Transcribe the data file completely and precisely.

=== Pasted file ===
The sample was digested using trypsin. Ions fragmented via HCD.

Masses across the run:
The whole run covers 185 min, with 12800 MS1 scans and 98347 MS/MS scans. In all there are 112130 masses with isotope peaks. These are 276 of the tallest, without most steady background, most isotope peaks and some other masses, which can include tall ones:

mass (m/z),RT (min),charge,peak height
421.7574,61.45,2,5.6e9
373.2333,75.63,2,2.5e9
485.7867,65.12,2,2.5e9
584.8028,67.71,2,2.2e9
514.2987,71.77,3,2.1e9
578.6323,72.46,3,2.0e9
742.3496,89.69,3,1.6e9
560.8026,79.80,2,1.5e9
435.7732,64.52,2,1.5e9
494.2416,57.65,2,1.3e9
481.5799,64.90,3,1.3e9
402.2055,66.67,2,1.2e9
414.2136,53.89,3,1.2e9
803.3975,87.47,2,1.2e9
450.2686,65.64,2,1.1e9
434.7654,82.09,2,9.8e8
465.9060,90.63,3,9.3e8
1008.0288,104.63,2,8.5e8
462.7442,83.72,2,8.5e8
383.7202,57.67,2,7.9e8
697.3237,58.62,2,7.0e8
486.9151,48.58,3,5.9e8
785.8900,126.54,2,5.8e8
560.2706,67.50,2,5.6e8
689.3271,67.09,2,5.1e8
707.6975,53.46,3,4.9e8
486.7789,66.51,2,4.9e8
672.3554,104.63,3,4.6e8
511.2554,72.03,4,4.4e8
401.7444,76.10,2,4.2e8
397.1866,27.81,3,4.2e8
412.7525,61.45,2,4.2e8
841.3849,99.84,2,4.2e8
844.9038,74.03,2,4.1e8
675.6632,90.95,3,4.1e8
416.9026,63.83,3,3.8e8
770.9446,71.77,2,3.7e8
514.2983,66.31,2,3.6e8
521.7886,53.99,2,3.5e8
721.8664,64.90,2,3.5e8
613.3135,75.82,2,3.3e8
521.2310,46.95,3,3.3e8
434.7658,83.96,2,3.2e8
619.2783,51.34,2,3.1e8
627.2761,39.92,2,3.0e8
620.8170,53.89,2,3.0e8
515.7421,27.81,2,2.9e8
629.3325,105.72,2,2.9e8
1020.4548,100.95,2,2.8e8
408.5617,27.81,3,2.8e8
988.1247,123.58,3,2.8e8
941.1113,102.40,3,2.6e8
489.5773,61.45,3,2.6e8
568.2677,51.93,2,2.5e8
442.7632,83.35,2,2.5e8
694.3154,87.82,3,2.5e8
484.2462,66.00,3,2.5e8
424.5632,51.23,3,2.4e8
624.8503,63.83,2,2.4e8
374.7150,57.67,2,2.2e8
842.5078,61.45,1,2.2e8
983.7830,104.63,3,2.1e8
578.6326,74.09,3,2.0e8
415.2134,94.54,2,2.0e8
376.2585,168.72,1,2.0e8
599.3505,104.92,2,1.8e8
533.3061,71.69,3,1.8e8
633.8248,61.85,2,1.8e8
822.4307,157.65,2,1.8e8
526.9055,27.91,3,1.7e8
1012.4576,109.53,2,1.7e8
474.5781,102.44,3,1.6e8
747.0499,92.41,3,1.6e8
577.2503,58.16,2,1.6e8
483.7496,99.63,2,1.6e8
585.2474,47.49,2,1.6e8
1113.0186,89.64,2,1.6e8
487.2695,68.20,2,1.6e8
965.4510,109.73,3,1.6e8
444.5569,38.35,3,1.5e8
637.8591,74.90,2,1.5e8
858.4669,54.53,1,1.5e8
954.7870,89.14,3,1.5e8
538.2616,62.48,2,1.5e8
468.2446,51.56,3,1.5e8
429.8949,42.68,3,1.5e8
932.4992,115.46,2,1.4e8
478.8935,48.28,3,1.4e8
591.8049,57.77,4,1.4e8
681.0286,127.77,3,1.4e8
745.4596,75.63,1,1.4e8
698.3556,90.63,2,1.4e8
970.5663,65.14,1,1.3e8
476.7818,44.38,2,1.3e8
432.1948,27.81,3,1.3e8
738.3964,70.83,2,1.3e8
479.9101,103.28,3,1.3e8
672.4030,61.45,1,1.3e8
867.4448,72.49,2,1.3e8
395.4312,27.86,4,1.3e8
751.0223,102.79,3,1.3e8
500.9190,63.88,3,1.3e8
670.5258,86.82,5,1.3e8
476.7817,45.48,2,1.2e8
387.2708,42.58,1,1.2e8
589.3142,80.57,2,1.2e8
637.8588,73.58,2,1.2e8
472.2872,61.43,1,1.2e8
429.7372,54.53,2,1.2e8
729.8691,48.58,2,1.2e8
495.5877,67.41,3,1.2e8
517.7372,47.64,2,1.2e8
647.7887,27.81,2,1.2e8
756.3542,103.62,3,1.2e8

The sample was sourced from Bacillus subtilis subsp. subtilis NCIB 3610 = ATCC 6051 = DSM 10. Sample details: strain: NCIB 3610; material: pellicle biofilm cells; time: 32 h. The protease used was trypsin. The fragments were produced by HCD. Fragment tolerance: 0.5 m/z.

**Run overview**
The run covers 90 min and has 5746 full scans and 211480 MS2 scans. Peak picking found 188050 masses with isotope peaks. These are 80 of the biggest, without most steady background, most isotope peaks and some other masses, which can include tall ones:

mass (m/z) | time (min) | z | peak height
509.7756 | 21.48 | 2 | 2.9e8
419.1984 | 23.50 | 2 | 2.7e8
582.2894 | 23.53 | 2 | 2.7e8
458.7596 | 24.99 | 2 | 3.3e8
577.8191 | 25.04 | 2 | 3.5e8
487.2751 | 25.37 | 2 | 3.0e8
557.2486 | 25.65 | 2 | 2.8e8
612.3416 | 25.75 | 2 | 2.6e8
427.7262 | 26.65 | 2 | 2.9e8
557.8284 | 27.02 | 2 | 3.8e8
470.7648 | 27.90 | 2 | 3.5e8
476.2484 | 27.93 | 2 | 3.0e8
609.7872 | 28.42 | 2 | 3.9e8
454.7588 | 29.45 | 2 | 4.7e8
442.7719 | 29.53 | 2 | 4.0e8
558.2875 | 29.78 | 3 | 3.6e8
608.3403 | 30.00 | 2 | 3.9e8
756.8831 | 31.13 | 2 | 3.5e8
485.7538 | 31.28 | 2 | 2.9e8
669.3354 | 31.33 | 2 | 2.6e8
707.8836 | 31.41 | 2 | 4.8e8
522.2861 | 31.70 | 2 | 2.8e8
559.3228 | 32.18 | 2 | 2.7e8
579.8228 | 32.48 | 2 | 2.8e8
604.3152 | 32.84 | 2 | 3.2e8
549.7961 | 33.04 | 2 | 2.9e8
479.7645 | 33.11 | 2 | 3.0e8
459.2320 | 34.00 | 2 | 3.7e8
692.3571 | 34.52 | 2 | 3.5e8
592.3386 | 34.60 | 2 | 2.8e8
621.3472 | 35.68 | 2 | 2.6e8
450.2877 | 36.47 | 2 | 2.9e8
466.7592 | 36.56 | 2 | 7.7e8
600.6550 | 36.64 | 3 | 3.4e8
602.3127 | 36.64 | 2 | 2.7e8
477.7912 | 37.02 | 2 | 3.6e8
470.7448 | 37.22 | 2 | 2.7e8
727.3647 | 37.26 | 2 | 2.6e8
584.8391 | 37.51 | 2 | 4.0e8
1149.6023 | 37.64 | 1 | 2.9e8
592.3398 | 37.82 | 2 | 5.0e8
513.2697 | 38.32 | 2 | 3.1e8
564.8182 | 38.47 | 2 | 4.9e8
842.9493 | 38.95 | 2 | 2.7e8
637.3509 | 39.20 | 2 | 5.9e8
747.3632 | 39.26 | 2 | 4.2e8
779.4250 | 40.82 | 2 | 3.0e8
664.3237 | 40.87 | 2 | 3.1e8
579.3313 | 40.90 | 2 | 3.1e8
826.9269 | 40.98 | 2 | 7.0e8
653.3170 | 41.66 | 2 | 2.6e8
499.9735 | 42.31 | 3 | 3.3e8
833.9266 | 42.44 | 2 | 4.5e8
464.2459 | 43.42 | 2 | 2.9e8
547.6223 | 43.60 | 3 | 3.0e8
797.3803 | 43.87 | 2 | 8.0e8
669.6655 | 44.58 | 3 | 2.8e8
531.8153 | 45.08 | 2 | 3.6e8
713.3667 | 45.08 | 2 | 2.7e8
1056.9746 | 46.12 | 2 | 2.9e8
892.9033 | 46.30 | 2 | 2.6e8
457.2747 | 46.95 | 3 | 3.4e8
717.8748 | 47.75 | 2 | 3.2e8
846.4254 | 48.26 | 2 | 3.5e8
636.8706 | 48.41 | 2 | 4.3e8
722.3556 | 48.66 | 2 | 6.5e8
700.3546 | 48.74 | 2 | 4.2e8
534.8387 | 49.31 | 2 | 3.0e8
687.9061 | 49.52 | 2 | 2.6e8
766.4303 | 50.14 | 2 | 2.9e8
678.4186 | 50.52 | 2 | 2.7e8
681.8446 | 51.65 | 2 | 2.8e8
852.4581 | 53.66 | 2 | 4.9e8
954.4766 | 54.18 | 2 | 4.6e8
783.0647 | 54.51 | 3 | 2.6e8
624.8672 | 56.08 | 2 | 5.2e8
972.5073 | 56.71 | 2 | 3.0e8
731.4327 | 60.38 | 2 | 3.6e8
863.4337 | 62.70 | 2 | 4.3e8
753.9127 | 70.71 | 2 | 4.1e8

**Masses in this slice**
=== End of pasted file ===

The sample was digested using trypsin. Ions fragmented via HCD.

Masses across the run:
The whole run covers 185 min, with 12800 MS1 scans and 98347 MS/MS scans. In all there are 112130 masses with isotope peaks. These are 276 of the tallest, without most steady background, most isotope peaks and some other masses, which can include tall ones:

mass (m/z),RT (min),charge,peak height
421.7574,61.45,2,5.6e9
373.2333,75.63,2,2.5e9
485.7867,65.12,2,2.5e9
584.8028,67.71,2,2.2e9
514.2987,71.77,3,2.1e9
578.6323,72.46,3,2.0e9
742.3496,89.69,3,1.6e9
560.8026,79.80,2,1.5e9
435.7732,64.52,2,1.5e9
494.2416,57.65,2,1.3e9
481.5799,64.90,3,1.3e9
402.2055,66.67,2,1.2e9
414.2136,53.89,3,1.2e9
803.3975,87.47,2,1.2e9
450.2686,65.64,2,1.1e9
434.7654,82.09,2,9.8e8
465.9060,90.63,3,9.3e8
1008.0288,104.63,2,8.5e8
462.7442,83.72,2,8.5e8
383.7202,57.67,2,7.9e8
697.3237,58.62,2,7.0e8
486.9151,48.58,3,5.9e8
785.8900,126.54,2,5.8e8
560.2706,67.50,2,5.6e8
689.3271,67.09,2,5.1e8
707.6975,53.46,3,4.9e8
486.7789,66.51,2,4.9e8
672.3554,104.63,3,4.6e8
511.2554,72.03,4,4.4e8
401.7444,76.10,2,4.2e8
397.1866,27.81,3,4.2e8
412.7525,61.45,2,4.2e8
841.3849,99.84,2,4.2e8
844.9038,74.03,2,4.1e8
675.6632,90.95,3,4.1e8
416.9026,63.83,3,3.8e8
770.9446,71.77,2,3.7e8
514.2983,66.31,2,3.6e8
521.7886,53.99,2,3.5e8
721.8664,64.90,2,3.5e8
613.3135,75.82,2,3.3e8
521.2310,46.95,3,3.3e8
434.7658,83.96,2,3.2e8
619.2783,51.34,2,3.1e8
627.2761,39.92,2,3.0e8
620.8170,53.89,2,3.0e8
515.7421,27.81,2,2.9e8
629.3325,105.72,2,2.9e8
1020.4548,100.95,2,2.8e8
408.5617,27.81,3,2.8e8
988.1247,123.58,3,2.8e8
941.1113,102.40,3,2.6e8
489.5773,61.45,3,2.6e8
568.2677,51.93,2,2.5e8
442.7632,83.35,2,2.5e8
694.3154,87.82,3,2.5e8
484.2462,66.00,3,2.5e8
424.5632,51.23,3,2.4e8
624.8503,63.83,2,2.4e8
374.7150,57.67,2,2.2e8
842.5078,61.45,1,2.2e8
983.7830,104.63,3,2.1e8
578.6326,74.09,3,2.0e8
415.2134,94.54,2,2.0e8
376.2585,168.72,1,2.0e8
599.3505,104.92,2,1.8e8
533.3061,71.69,3,1.8e8
633.8248,61.85,2,1.8e8
822.4307,157.65,2,1.8e8
526.9055,27.91,3,1.7e8
1012.4576,109.53,2,1.7e8
474.5781,102.44,3,1.6e8
747.0499,92.41,3,1.6e8
577.2503,58.16,2,1.6e8
483.7496,99.63,2,1.6e8
585.2474,47.49,2,1.6e8
1113.0186,89.64,2,1.6e8
487.2695,68.20,2,1.6e8
965.4510,109.73,3,1.6e8
444.5569,38.35,3,1.5e8
637.8591,74.90,2,1.5e8
858.4669,54.53,1,1.5e8
954.7870,89.14,3,1.5e8
538.2616,62.48,2,1.5e8
468.2446,51.56,3,1.5e8
429.8949,42.68,3,1.5e8
932.4992,115.46,2,1.4e8
478.8935,48.28,3,1.4e8
591.8049,57.77,4,1.4e8
681.0286,127.77,3,1.4e8
745.4596,75.63,1,1.4e8
698.3556,90.63,2,1.4e8
970.5663,65.14,1,1.3e8
476.7818,44.38,2,1.3e8
432.1948,27.81,3,1.3e8
738.3964,70.83,2,1.3e8
479.9101,103.28,3,1.3e8
672.4030,61.45,1,1.3e8
867.4448,72.49,2,1.3e8
395.4312,27.86,4,1.3e8
751.0223,102.79,3,1.3e8
500.9190,63.88,3,1.3e8
670.5258,86.82,5,1.3e8
476.7817,45.48,2,1.2e8
387.2708,42.58,1,1.2e8
589.3142,80.57,2,1.2e8
637.8588,73.58,2,1.2e8
472.2872,61.43,1,1.2e8
429.7372,54.53,2,1.2e8
729.8691,48.58,2,1.2e8
495.5877,67.41,3,1.2e8
517.7372,47.64,2,1.2e8
647.7887,27.81,2,1.2e8
756.3542,103.62,3,1.2e8

The sample was sourced from Bacillus subtilis subsp. subtilis NCIB 3610 = ATCC 6051 = DSM 10. Sample details: strain: NCIB 3610; material: pellicle biofilm cells; time: 32 h. The protease used was trypsin. The fragments were produced by HCD. Fragment tolerance: 0.5 m/z.

**Run overview**
The run covers 90 min and has 5746 full scans and 211480 MS2 scans. Peak picking found 188050 masses with isotope peaks. These are 80 of the biggest, without most steady background, most isotope peaks and some other masses, which can include tall ones:

mass (m/z) | time (min) | z | peak height
509.7756 | 21.48 | 2 | 2.9e8
419.1984 | 23.50 | 2 | 2.7e8
582.2894 | 23.53 | 2 | 2.7e8
458.7596 | 24.99 | 2 | 3.3e8
577.8191 | 25.04 | 2 | 3.5e8
487.2751 | 25.37 | 2 | 3.0e8
557.2486 | 25.65 | 2 | 2.8e8
612.3416 | 25.75 | 2 | 2.6e8
427.7262 | 26.65 | 2 | 2.9e8
557.8284 | 27.02 | 2 | 3.8e8
470.7648 | 27.90 | 2 | 3.5e8
476.2484 | 27.93 | 2 | 3.0e8
609.7872 | 28.42 | 2 | 3.9e8
454.7588 | 29.45 | 2 | 4.7e8
442.7719 | 29.53 | 2 | 4.0e8
558.2875 | 29.78 | 3 | 3.6e8
608.3403 | 30.00 | 2 | 3.9e8
756.8831 | 31.13 | 2 | 3.5e8
485.7538 | 31.28 | 2 | 2.9e8
669.3354 | 31.33 | 2 | 2.6e8
707.8836 | 31.41 | 2 | 4.8e8
522.2861 | 31.70 | 2 | 2.8e8
559.3228 | 32.18 | 2 | 2.7e8
579.8228 | 32.48 | 2 | 2.8e8
604.3152 | 32.84 | 2 | 3.2e8
549.7961 | 33.04 | 2 | 2.9e8
479.7645 | 33.11 | 2 | 3.0e8
459.2320 | 34.00 | 2 | 3.7e8
692.3571 | 34.52 | 2 | 3.5e8
592.3386 | 34.60 | 2 | 2.8e8
621.3472 | 35.68 | 2 | 2.6e8
450.2877 | 36.47 | 2 | 2.9e8
466.7592 | 36.56 | 2 | 7.7e8
600.6550 | 36.64 | 3 | 3.4e8
602.3127 | 36.64 | 2 | 2.7e8
477.7912 | 37.02 | 2 | 3.6e8
470.7448 | 37.22 | 2 | 2.7e8
727.3647 | 37.26 | 2 | 2.6e8
584.8391 | 37.51 | 2 | 4.0e8
1149.6023 | 37.64 | 1 | 2.9e8
592.3398 | 37.82 | 2 | 5.0e8
513.2697 | 38.32 | 2 | 3.1e8
564.8182 | 38.47 | 2 | 4.9e8
842.9493 | 38.95 | 2 | 2.7e8
637.3509 | 39.20 | 2 | 5.9e8
747.3632 | 39.26 | 2 | 4.2e8
779.4250 | 40.82 | 2 | 3.0e8
664.3237 | 40.87 | 2 | 3.1e8
579.3313 | 40.90 | 2 | 3.1e8
826.9269 | 40.98 | 2 | 7.0e8
653.3170 | 41.66 | 2 | 2.6e8
499.9735 | 42.31 | 3 | 3.3e8
833.9266 | 42.44 | 2 | 4.5e8
464.2459 | 43.42 | 2 | 2.9e8
547.6223 | 43.60 | 3 | 3.0e8
797.3803 | 43.87 | 2 | 8.0e8
669.6655 | 44.58 | 3 | 2.8e8
531.8153 | 45.08 | 2 | 3.6e8
713.3667 | 45.08 | 2 | 2.7e8
1056.9746 | 46.12 | 2 | 2.9e8
892.9033 | 46.30 | 2 | 2.6e8
457.2747 | 46.95 | 3 | 3.4e8
717.8748 | 47.75 | 2 | 3.2e8
846.4254 | 48.26 | 2 | 3.5e8
636.8706 | 48.41 | 2 | 4.3e8
722.3556 | 48.66 | 2 | 6.5e8
700.3546 | 48.74 | 2 | 4.2e8
534.8387 | 49.31 | 2 | 3.0e8
687.9061 | 49.52 | 2 | 2.6e8
766.4303 | 50.14 | 2 | 2.9e8
678.4186 | 50.52 | 2 | 2.7e8
681.8446 | 51.65 | 2 | 2.8e8
852.4581 | 53.66 | 2 | 4.9e8
954.4766 | 54.18 | 2 | 4.6e8
783.0647 | 54.51 | 3 | 2.6e8
624.8672 | 56.08 | 2 | 5.2e8
972.5073 | 56.71 | 2 | 3.0e8
731.4327 | 60.38 | 2 | 3.6e8
863.4337 | 62.70 | 2 | 4.3e8
753.9127 | 70.71 | 2 | 4.1e8

**Masses in this slice**